Transportation Legislation Update
Kit Keller, Executive Director
As of last Friday, there was some good news about transportation legislation in the U.S. Congress: a diverse coalition came together to put extraordinary pressure on the Senate to include the Cardin-Cochran Amendment in the MAP-21 bill. The language of Cardin-Cochran assures local control over "Additional Activities”—i.e., bicycle, pedestrian and Safe Routes to School projects. A lot of people fought long and hard for this, from the American Public Health Association to the U.S. Conference of Mayors. As this bulletin goes out, the Senate is voting on MAP-21.
With the latest extension of SAFETEA-LU due to expire on March 31, the House may vote on the Senate's bill instead of bringing HR 7-- called the worst transportation bill in the history of America--to the floor. But there's a lot of maneuvering going on, so it's impossible to predict what will happen, especially in the House. To keep informed, follow @AmericaBikes on Twitter and visit www.americabikes.orgfor updates. Plan to attend the next U.S. Federal Transportation Policy Briefing webinar, co-hosted by APBP and the Alliance for Biking & Walking, on March 27 (register here).
Be ready to take action. Attend the National Bike Summit if you can. See you there!
Attend the National Women Cycling Forum at the Bike Summit
Register here: http://nationalwomencyclingforum.eventbrite.com/
Wow! Nearly 200 people have registered to attend the first-ever National Women Cycling Forum, on Tuesday, March 20, co-hosted by APBP and the Alliance for Biking & Walking. Luckily, we've been able to move to a bigger room to accommodate a larger crowd. Hurry and register, before those last 100 seats are snapped up.
Sue Macy, author of Wheels of Change: How Women Rode the Bicycle to Freedom (With a Few Flats Tires Along the Way), is the keynote speaker. Free and open to all genders, the forum brings together a panel of women from advocacy, engineering, government and industry to discuss how to engage more women in bicycling and solicit input on making the Women Cycling Project a useful online tool for women cyclists and advocates. Plus, mark your calendars for a Women Cycling Social on Wednesday, March 21, 6:00 to 8:00 p.m. at Busboys and Poets, a very cool venue just a few blocks from the Grand Hyatt hotel. (The forum runs 2:00 to 4:00 p.m.; 2012 National Bike Summit registration opens at 4:00 p.m. on Tuesday.)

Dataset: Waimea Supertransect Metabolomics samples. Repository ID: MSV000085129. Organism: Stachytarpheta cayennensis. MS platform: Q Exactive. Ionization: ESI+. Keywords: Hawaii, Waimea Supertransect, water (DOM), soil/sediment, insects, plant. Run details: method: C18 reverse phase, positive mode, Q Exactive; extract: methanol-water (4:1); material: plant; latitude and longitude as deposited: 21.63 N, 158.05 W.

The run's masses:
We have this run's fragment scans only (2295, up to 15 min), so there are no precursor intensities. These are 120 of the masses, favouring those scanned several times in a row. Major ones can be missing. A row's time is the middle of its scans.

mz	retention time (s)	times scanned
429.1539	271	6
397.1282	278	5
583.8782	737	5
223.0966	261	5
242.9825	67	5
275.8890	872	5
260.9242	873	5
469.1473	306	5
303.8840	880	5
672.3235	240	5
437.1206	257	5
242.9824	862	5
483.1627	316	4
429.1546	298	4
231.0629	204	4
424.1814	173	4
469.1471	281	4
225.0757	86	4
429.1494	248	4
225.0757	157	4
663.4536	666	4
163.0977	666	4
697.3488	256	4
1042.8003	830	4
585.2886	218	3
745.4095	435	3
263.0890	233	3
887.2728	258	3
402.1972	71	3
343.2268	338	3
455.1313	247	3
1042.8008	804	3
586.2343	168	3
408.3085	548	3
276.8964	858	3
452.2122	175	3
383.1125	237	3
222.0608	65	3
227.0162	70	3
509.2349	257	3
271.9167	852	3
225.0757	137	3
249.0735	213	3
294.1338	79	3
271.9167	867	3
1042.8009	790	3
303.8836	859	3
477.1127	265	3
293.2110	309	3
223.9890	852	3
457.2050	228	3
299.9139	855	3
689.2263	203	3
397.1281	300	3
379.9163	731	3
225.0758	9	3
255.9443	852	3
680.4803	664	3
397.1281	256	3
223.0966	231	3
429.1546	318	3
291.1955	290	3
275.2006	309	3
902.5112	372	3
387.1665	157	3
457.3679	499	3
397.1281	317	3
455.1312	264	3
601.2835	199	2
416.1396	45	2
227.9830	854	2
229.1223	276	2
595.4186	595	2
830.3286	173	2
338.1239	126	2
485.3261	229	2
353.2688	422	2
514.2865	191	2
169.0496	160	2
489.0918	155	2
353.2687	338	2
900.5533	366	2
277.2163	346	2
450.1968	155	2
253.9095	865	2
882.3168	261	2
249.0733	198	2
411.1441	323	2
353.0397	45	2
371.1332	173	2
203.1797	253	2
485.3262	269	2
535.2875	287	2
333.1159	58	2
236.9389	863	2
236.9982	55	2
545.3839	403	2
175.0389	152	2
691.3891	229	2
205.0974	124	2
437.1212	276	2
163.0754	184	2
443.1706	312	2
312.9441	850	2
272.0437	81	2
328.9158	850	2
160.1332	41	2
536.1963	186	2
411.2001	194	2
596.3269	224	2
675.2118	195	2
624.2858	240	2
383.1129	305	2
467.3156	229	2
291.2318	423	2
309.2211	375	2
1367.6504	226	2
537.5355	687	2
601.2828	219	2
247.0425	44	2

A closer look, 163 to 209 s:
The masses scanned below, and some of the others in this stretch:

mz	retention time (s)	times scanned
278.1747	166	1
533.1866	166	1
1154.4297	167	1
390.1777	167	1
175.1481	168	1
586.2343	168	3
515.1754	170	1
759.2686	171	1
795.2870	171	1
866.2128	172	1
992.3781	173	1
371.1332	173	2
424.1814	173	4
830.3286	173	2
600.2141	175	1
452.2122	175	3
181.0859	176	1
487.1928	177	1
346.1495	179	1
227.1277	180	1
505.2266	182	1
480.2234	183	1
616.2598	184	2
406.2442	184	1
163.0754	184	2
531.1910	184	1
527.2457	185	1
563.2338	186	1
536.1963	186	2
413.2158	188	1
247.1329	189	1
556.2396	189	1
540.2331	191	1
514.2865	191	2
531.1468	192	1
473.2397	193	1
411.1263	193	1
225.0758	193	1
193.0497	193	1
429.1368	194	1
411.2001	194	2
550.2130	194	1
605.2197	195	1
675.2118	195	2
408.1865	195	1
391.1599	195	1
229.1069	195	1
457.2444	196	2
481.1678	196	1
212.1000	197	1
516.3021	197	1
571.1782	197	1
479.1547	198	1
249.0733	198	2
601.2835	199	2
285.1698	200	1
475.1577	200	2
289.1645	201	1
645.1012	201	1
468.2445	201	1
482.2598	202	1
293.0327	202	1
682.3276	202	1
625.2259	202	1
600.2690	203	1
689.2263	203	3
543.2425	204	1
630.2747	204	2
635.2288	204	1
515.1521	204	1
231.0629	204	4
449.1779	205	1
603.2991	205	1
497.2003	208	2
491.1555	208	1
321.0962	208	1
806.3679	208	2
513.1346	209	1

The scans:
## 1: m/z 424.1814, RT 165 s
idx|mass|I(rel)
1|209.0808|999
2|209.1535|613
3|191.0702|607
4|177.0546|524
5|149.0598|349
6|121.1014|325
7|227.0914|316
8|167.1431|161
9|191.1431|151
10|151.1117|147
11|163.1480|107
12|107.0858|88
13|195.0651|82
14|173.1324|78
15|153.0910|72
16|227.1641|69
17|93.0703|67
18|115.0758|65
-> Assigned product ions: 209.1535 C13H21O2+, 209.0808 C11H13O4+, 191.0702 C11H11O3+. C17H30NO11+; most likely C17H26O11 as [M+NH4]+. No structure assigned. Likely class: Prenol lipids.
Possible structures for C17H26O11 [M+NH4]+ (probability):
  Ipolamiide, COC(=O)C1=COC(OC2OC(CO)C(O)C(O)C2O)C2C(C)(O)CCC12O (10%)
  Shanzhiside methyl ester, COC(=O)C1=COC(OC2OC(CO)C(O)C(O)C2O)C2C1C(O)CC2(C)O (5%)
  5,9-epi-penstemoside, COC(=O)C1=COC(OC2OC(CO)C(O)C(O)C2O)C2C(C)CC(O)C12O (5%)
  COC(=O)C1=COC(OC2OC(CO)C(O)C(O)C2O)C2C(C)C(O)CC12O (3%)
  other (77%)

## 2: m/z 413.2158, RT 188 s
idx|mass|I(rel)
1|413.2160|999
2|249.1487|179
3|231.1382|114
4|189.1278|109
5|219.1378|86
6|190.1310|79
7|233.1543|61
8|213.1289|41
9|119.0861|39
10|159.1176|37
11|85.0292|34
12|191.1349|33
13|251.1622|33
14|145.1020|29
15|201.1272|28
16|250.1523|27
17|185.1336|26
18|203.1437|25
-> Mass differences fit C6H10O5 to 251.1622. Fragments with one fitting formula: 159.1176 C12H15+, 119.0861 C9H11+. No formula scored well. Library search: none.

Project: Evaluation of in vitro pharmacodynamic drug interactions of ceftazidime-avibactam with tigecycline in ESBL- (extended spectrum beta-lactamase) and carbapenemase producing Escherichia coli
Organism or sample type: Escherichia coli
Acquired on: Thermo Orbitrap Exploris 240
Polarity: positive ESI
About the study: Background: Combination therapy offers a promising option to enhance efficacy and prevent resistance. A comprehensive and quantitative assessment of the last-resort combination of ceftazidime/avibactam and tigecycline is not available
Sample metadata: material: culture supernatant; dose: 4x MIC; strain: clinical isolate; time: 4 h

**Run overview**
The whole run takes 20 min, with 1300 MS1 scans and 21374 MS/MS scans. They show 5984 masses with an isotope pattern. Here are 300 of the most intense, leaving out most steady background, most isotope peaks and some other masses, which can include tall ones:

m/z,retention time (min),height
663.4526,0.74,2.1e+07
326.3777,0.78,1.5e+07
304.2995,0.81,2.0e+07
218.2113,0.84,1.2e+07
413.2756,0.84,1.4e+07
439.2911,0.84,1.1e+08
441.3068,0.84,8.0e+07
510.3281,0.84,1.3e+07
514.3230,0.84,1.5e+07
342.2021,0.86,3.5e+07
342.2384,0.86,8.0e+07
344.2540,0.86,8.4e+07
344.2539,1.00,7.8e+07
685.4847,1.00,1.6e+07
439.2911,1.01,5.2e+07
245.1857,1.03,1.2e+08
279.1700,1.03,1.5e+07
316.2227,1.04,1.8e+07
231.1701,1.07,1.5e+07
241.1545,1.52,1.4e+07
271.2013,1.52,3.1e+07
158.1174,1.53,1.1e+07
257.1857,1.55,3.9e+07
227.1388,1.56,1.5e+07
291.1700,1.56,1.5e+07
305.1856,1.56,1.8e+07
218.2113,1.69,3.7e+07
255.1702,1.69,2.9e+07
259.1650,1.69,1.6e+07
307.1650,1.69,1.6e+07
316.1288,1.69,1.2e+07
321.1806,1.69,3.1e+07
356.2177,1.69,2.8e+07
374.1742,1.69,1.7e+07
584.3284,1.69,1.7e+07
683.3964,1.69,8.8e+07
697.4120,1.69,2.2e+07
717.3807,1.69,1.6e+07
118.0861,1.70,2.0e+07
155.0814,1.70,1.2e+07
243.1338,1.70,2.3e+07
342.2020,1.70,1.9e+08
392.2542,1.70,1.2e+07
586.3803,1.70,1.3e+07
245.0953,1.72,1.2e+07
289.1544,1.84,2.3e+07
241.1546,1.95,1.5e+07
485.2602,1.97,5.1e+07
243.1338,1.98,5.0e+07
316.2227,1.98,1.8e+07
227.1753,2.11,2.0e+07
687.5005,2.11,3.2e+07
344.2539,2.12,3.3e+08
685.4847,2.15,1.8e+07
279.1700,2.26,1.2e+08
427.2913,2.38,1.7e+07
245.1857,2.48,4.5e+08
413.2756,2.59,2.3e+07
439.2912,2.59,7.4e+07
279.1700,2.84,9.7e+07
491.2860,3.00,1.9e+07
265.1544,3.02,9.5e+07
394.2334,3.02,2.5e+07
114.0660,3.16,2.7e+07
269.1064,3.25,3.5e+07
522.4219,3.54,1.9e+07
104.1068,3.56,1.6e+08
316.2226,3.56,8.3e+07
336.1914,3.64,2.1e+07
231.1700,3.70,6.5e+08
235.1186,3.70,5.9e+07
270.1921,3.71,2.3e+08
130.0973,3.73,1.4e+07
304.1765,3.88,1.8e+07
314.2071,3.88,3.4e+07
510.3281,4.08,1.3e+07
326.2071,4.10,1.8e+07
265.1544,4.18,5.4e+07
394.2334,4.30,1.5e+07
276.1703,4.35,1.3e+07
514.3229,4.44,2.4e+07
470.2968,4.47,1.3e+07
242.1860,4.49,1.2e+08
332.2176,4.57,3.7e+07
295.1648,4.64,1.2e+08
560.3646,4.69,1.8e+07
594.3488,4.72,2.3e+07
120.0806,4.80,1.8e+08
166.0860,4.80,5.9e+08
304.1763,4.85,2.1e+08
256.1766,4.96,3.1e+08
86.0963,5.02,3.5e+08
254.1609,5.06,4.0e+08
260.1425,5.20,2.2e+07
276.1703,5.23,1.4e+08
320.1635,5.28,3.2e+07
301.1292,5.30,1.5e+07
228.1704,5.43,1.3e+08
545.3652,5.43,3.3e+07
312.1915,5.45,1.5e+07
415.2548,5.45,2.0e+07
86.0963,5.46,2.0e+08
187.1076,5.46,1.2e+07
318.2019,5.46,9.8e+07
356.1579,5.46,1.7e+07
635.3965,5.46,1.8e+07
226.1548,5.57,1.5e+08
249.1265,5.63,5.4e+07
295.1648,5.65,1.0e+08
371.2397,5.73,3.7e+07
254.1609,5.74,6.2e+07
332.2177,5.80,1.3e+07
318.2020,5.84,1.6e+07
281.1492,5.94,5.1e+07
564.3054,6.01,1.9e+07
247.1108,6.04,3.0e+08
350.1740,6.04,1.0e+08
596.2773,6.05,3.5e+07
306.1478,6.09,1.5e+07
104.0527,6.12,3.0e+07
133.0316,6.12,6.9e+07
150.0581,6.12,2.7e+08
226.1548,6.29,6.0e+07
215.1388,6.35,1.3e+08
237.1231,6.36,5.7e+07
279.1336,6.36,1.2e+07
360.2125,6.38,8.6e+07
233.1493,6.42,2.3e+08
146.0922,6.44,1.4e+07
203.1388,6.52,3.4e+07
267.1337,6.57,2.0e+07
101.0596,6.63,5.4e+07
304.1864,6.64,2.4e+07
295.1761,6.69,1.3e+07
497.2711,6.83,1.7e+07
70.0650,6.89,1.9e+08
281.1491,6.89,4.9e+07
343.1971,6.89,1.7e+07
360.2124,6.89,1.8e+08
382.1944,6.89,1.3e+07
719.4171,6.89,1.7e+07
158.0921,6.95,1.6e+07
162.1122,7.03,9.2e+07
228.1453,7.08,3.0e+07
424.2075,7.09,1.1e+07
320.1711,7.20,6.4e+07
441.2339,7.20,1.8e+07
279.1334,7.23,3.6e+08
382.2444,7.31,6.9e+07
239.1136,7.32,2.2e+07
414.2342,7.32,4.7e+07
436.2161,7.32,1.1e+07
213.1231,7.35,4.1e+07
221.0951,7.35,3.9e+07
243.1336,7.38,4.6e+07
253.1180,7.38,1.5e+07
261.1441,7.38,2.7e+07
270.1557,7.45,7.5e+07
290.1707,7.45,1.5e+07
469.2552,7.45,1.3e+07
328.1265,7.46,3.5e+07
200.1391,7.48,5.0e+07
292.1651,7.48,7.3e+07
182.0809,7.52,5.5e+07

Follow up on the forum by attending APBP's third annual free Women Cycling webinar, "Empowering Women to Bicycle for Transportation", on March 28 at 3:00 p.m. More information here.
Spotlight on: Open Streets Project
Andrea Garland, Alta Planning + Design
The Alliance for Biking and Walking and The Street Plans Collaborative launched the Open Streets Project (guide and website) on February 21. We recently checked in with Mike Lyndon, Principal of the Street Plans Collaborative and founder of the Open Streets Project.
What was the genesis of the Open Streets Project?
After organizing the first Bike Miami Day in 2008, I was inspired and started a research project to learn how open street projects were growing in North America (USA and Canada). Eventually we partnered with the Alliance for Biking and Walking to form the Open Streets Project with the goal of serving local advocates and open streets organizers across North America, with support through a grant from the Fund for the Environment and Urban Life.
What role do Open Streets projects play in creating bike-friendly communities?